Following this he details how he resigned from the CIA and began writing the book, conducting research in Cuba, London and Paris. During this time he alleged that the CIA spied on him.[4][22][23] The cover of the book actually featured an image of the bugged typewriter given to Agee by a CIA agent as part of their surveillance and attempts to stop publication of the book.[13]

In 1982, the United States Congress passed the Intelligence Identities Protection Act (IIPA), legislation that seemed directly aimed at Agee's works. The law would later figure in the 2003 Valerie Plame affair.[7]

Expulsion[edit]

Agee gained attention from the United Kingdom media after the publication of Inside the Company. He revealed the identities of dozens of CIA agents in the CIA London station.[14] After numerous requests from the American government as well as an MI6 report that blamed Agee's work for the execution of two MI6 agents in Poland, a request was put in to deport Agee from the UK.[14] Agee fought this and was supported by MPs and journalists. The Labour MP Stan Newens promoted a parliamentary bill, gaining the support of more than 50 of his colleagues, which called for the CIA station in London to be expelled.[24] The activity in support of Agee did not prevent his eventual deportation from the UK on June 3, 1977 when he traveled to the Netherlands.[25] Agee was also eventually expelled from the Netherlands, France, West Germany and Italy.[26]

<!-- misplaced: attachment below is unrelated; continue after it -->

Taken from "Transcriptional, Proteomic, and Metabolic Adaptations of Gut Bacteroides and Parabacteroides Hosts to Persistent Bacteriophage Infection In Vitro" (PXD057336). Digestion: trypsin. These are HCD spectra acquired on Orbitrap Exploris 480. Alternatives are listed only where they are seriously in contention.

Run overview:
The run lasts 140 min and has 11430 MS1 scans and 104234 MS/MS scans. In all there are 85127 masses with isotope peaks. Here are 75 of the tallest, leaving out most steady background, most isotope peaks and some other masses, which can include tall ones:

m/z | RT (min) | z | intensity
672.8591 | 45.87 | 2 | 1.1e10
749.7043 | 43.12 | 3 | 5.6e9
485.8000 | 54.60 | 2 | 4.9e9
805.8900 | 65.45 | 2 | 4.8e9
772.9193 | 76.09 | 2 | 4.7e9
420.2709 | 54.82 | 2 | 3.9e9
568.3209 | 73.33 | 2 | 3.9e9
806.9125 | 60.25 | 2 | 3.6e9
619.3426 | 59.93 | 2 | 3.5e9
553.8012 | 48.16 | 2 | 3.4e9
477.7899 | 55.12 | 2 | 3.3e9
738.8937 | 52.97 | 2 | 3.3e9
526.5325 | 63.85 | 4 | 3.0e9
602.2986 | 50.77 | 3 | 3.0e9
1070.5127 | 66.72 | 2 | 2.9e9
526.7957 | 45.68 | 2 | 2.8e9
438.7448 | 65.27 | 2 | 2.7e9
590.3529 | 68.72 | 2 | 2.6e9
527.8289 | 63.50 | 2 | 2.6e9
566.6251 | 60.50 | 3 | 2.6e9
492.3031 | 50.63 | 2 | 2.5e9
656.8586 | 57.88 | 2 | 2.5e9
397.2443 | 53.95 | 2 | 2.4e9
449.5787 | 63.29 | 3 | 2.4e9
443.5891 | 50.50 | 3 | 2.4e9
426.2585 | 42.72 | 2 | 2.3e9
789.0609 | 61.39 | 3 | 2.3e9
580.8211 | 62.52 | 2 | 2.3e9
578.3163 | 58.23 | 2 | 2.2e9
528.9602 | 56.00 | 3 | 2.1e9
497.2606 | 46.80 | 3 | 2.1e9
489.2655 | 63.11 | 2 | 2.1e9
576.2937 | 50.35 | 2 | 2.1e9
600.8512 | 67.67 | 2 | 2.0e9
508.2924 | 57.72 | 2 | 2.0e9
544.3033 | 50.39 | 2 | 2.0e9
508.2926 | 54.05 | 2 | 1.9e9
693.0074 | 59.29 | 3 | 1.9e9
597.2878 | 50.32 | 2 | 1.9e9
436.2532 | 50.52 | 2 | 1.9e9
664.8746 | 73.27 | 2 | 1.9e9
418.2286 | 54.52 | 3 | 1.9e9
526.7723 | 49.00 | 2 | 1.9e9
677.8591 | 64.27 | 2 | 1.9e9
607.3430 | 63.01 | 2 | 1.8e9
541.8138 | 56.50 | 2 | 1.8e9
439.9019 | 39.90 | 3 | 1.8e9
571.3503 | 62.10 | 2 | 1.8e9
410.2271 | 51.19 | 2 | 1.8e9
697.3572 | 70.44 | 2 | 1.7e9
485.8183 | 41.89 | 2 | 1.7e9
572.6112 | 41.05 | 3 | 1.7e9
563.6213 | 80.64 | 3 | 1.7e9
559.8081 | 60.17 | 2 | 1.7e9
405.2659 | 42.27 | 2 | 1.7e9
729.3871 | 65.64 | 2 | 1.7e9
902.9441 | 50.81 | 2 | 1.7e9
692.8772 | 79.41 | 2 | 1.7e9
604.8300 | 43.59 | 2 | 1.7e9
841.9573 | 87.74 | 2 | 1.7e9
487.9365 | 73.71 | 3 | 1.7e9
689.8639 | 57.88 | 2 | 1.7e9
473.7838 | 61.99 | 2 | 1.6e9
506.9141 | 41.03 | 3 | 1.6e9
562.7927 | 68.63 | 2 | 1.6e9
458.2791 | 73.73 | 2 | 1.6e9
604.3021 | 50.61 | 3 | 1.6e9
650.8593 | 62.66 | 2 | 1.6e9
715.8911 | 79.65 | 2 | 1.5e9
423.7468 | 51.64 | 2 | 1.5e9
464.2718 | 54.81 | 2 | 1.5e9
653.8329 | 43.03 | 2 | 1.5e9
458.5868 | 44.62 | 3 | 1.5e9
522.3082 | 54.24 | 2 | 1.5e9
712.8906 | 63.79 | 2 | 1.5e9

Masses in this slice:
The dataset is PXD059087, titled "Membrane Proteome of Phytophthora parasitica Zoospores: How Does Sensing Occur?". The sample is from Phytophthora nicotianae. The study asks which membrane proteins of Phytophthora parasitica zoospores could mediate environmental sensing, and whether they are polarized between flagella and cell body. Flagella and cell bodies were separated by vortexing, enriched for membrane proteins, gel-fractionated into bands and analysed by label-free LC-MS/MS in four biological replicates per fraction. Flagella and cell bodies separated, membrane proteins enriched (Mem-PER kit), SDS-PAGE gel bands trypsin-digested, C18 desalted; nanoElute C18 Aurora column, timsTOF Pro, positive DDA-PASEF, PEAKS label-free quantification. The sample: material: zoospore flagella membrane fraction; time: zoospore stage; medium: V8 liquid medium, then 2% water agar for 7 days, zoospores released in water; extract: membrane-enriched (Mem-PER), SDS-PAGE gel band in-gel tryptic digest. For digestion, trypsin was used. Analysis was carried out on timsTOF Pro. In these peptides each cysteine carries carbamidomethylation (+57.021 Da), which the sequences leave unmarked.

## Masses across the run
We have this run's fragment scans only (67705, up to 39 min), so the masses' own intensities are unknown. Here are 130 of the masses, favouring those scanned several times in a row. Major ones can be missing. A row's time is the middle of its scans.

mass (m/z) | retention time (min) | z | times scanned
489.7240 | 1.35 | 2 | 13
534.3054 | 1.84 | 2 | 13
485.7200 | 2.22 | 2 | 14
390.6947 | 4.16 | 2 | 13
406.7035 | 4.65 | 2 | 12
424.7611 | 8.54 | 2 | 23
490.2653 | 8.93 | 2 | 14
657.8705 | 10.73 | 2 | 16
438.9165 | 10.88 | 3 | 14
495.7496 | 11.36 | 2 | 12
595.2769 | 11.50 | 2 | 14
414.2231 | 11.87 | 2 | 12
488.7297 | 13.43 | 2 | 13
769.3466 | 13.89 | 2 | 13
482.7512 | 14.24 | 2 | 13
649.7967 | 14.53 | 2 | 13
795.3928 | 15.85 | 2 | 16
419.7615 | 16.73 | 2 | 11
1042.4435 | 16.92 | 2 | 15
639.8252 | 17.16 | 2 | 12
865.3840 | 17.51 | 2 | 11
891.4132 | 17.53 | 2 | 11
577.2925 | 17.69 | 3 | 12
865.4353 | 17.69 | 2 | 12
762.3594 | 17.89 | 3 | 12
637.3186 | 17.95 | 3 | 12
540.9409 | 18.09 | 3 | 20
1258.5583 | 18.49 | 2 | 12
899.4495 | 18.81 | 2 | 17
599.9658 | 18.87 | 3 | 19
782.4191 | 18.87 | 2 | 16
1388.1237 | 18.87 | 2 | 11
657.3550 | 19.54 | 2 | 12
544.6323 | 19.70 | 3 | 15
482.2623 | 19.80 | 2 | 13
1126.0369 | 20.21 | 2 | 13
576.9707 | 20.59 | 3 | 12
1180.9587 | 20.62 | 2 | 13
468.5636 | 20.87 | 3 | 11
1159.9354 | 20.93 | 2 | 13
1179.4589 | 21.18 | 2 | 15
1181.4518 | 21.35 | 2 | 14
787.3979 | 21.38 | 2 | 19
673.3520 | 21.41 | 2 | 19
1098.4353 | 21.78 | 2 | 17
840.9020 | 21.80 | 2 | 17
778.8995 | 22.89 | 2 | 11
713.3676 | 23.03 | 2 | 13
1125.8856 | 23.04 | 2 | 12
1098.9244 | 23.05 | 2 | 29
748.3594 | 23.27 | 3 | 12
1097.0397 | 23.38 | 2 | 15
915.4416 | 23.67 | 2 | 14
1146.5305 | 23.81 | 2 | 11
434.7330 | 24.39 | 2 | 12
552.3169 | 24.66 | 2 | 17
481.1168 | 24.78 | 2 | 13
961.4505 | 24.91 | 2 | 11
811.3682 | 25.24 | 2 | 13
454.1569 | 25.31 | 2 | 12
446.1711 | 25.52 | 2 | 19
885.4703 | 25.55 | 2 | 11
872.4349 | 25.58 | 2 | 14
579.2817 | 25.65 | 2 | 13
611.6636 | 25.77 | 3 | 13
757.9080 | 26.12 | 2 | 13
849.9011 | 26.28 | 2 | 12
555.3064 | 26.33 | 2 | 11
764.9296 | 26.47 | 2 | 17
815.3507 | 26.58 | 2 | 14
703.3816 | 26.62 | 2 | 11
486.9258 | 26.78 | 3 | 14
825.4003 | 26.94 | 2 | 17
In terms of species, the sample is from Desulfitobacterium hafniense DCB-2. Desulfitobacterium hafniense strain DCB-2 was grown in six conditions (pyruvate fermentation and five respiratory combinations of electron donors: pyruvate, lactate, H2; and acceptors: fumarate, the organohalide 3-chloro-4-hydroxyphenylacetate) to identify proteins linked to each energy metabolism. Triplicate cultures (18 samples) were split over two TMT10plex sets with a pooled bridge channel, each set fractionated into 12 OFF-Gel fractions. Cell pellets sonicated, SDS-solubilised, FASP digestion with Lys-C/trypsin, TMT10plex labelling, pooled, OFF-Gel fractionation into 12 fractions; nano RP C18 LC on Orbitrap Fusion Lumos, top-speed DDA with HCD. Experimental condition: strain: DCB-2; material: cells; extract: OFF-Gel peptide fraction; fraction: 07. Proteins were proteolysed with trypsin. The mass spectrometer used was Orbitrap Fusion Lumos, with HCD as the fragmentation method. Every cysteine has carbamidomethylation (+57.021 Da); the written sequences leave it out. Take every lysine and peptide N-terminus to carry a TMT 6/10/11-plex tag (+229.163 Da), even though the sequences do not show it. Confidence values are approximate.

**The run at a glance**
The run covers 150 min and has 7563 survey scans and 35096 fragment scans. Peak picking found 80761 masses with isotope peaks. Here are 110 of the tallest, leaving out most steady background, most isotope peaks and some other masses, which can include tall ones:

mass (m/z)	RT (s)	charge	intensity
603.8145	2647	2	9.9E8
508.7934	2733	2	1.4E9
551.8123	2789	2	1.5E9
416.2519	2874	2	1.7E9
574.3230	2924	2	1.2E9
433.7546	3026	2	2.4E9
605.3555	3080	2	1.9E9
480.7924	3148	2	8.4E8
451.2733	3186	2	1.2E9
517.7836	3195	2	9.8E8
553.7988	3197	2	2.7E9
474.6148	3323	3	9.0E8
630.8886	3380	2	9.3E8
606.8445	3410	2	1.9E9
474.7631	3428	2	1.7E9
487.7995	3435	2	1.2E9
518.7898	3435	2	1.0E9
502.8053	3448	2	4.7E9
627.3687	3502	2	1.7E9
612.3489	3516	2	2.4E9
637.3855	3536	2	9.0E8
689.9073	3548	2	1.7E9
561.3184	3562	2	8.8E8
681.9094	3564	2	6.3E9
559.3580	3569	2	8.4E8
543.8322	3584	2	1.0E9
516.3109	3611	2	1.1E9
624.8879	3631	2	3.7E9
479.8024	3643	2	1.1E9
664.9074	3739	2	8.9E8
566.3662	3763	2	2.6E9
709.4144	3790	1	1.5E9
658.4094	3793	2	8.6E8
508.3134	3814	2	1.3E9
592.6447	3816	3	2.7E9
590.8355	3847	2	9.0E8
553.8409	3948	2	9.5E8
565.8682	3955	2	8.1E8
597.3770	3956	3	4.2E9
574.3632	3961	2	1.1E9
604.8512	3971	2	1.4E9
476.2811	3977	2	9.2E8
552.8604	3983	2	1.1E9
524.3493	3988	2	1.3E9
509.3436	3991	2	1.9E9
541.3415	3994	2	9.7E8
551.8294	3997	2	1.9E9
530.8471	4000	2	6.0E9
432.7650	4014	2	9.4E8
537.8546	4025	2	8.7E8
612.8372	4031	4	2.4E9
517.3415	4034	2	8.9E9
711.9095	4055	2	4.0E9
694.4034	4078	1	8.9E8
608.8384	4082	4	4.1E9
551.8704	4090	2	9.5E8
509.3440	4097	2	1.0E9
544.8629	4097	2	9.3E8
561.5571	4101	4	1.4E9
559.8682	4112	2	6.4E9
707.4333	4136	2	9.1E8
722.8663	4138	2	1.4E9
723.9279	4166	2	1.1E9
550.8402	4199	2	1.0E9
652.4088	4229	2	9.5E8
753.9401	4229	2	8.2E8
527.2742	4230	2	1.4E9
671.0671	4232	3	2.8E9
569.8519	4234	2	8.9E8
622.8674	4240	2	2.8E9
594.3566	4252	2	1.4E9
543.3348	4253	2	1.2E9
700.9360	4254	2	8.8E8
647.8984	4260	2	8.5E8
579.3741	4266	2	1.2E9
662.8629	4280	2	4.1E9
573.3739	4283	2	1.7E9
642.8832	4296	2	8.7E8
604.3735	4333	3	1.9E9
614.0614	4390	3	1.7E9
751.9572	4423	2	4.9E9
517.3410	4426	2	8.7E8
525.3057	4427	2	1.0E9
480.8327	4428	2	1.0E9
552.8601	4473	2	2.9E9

On January 12, 1975, Agee testified before the second Bertrand Russell Tribunal in Brussels that in 1960 he had conducted personal name-checks of Venezuelan employees for a Venezuelan subsidiary of what is now Exxon. Exxon was "letting the CIA assist in employment decisions, and my guess is that those name checks ... are continuing to this day". Agee stated that the CIA customarily performed this service for subsidiaries of large U.S. corporations throughout Latin America. An Exxon spokesman denied Agee's accusations.[19]